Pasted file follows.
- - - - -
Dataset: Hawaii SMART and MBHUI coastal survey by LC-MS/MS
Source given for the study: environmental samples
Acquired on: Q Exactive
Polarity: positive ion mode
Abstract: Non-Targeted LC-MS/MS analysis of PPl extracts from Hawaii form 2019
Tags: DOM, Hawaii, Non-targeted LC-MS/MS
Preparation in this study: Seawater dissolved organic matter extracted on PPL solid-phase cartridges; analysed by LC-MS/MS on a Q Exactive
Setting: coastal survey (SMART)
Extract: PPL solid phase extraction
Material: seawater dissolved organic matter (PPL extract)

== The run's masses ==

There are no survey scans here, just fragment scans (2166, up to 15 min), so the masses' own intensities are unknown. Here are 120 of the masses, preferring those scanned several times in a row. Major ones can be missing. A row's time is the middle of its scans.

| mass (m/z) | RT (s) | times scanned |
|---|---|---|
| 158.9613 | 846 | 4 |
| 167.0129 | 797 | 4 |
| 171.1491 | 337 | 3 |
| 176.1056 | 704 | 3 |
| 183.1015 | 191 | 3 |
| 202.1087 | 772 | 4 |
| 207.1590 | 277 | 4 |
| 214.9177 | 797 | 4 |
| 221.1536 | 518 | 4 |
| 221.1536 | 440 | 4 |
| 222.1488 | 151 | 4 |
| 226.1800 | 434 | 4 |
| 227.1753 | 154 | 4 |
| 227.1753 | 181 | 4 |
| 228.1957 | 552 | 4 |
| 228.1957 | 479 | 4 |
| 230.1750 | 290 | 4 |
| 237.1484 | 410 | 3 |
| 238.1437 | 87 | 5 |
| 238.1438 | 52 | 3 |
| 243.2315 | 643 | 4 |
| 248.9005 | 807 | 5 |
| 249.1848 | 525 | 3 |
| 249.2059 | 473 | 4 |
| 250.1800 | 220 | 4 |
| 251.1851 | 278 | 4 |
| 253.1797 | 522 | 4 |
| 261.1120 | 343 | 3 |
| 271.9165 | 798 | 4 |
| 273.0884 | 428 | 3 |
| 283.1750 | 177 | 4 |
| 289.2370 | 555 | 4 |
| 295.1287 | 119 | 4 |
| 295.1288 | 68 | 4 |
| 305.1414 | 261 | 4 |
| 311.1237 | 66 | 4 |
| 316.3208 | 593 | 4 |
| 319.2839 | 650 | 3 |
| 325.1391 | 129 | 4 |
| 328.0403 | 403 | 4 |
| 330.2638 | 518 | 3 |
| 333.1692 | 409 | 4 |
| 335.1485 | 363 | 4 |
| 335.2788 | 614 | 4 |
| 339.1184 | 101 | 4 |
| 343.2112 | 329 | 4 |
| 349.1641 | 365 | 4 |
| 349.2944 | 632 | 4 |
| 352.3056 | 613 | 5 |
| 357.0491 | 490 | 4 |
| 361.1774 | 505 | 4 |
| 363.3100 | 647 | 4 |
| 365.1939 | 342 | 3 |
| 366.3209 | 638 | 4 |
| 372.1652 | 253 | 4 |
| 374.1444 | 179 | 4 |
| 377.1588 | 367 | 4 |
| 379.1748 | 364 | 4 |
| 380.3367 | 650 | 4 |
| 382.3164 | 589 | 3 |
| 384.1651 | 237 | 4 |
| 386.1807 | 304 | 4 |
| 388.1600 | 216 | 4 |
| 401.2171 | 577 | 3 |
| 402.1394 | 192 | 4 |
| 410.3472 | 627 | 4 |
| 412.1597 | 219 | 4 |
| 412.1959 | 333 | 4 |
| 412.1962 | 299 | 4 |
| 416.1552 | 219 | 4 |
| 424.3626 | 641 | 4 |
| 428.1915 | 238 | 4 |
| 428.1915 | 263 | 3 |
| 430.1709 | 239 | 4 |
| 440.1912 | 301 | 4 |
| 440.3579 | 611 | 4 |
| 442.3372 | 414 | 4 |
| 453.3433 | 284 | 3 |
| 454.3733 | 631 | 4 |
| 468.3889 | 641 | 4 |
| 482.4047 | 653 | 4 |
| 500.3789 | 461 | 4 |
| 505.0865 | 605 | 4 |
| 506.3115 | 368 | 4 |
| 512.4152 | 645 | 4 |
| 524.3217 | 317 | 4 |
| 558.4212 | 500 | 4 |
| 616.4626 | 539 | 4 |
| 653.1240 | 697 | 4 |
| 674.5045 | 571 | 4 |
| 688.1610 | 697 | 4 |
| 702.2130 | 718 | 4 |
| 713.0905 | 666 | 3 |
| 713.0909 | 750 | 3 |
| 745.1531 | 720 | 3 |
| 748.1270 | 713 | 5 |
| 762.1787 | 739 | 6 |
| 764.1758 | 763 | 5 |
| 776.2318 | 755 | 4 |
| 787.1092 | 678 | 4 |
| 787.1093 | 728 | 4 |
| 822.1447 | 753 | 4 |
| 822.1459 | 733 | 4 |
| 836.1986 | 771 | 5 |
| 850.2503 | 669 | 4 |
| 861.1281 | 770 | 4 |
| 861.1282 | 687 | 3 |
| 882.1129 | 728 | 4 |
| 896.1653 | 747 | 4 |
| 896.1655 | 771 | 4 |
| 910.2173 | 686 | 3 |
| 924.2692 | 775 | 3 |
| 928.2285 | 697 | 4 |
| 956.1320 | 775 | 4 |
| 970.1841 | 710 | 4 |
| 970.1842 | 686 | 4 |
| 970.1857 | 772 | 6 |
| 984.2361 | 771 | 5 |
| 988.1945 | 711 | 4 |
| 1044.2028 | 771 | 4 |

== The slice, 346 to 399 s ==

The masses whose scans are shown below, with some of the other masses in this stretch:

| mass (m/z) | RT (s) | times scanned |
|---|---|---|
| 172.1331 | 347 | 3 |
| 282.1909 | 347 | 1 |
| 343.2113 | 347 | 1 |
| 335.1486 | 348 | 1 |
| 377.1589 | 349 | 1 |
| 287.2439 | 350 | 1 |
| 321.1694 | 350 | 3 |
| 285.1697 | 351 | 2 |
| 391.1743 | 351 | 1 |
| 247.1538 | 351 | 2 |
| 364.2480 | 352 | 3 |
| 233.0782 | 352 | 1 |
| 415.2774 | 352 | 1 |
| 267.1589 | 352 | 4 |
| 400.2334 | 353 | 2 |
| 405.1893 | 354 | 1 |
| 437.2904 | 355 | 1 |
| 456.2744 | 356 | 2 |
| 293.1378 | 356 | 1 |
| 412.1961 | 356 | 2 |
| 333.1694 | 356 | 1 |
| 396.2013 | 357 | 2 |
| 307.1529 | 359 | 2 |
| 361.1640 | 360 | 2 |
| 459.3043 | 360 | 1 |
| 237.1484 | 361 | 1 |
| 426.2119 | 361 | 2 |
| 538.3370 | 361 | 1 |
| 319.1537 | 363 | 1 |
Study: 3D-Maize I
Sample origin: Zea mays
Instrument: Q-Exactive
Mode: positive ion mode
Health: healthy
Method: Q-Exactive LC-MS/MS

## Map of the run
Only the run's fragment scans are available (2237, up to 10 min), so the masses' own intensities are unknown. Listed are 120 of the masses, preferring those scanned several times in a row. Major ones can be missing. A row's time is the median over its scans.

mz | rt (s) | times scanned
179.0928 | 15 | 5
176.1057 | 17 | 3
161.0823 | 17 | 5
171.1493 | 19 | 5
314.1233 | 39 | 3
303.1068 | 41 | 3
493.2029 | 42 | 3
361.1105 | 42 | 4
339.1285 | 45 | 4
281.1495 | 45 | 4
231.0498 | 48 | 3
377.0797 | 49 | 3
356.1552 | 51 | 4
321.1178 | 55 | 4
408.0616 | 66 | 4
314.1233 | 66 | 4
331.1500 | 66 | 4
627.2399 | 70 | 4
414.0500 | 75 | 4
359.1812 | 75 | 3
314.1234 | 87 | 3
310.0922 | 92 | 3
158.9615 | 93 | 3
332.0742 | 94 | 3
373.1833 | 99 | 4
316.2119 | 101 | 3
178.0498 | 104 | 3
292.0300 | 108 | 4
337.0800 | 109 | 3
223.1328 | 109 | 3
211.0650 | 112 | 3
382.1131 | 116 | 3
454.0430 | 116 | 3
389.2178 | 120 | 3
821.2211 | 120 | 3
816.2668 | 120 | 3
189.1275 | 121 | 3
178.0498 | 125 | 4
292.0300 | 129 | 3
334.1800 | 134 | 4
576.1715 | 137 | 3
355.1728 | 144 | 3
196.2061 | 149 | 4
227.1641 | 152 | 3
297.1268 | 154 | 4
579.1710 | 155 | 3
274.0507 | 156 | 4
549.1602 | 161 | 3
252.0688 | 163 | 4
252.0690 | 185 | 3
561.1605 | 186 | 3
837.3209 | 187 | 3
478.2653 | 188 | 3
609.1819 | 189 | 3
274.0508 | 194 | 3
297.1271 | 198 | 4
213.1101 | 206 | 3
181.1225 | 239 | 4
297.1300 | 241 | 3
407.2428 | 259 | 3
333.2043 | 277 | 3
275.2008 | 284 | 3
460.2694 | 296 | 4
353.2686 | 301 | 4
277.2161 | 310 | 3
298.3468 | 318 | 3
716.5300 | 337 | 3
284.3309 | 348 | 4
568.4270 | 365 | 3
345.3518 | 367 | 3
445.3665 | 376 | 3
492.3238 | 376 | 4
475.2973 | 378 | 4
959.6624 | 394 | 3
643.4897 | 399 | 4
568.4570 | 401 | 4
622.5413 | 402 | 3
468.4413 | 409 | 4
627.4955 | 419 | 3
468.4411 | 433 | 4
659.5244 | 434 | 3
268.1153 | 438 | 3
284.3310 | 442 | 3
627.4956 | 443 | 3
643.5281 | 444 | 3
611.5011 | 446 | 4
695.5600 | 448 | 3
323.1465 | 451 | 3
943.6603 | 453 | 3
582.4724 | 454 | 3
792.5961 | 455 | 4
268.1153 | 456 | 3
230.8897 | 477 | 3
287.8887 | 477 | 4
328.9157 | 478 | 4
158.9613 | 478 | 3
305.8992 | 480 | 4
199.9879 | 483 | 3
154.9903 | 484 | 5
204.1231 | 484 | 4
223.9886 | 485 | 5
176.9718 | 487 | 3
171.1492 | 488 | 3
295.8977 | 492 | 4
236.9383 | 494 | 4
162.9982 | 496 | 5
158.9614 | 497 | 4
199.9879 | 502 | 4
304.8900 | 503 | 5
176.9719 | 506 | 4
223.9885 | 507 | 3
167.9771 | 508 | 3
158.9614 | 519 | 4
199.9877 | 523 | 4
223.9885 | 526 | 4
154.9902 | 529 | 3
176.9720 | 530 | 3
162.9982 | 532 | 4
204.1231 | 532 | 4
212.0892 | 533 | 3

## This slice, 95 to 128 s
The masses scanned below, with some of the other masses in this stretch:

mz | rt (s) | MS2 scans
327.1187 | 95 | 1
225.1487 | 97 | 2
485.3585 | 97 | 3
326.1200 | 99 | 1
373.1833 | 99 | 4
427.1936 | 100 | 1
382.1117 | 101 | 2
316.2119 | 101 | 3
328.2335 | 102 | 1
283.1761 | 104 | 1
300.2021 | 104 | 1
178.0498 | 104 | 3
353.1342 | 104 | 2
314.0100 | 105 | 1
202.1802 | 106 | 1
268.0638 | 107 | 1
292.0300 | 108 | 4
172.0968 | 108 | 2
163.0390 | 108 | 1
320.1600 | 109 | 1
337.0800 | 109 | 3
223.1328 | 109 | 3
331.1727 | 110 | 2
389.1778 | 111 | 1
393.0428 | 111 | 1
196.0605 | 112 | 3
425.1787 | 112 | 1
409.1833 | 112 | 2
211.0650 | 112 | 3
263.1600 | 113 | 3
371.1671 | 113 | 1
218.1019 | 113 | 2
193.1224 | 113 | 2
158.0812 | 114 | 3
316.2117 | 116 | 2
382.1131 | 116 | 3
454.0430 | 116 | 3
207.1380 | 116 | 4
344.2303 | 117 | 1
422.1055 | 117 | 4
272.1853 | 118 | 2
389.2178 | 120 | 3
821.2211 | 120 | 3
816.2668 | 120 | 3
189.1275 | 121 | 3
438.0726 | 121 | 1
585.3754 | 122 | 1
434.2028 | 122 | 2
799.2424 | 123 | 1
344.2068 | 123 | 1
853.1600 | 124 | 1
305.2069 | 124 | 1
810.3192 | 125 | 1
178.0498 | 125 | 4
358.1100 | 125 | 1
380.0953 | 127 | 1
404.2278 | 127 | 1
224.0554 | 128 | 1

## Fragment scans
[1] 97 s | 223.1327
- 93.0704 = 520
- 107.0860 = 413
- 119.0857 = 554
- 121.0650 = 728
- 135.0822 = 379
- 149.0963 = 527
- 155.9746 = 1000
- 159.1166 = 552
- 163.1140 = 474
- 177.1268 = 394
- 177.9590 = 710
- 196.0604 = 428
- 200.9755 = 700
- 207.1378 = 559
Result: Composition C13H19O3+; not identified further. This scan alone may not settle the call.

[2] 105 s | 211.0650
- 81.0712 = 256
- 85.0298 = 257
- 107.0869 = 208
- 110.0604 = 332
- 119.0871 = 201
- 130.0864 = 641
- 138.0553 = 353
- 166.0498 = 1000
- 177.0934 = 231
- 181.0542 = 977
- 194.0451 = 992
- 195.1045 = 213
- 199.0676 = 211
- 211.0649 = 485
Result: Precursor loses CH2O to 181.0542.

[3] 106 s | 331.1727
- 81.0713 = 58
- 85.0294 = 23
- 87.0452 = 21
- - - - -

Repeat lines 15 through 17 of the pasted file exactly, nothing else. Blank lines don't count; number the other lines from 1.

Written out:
| 158.9613 | 846 | 4 |
| 167.0129 | 797 | 4 |
| 171.1491 | 337 | 3 |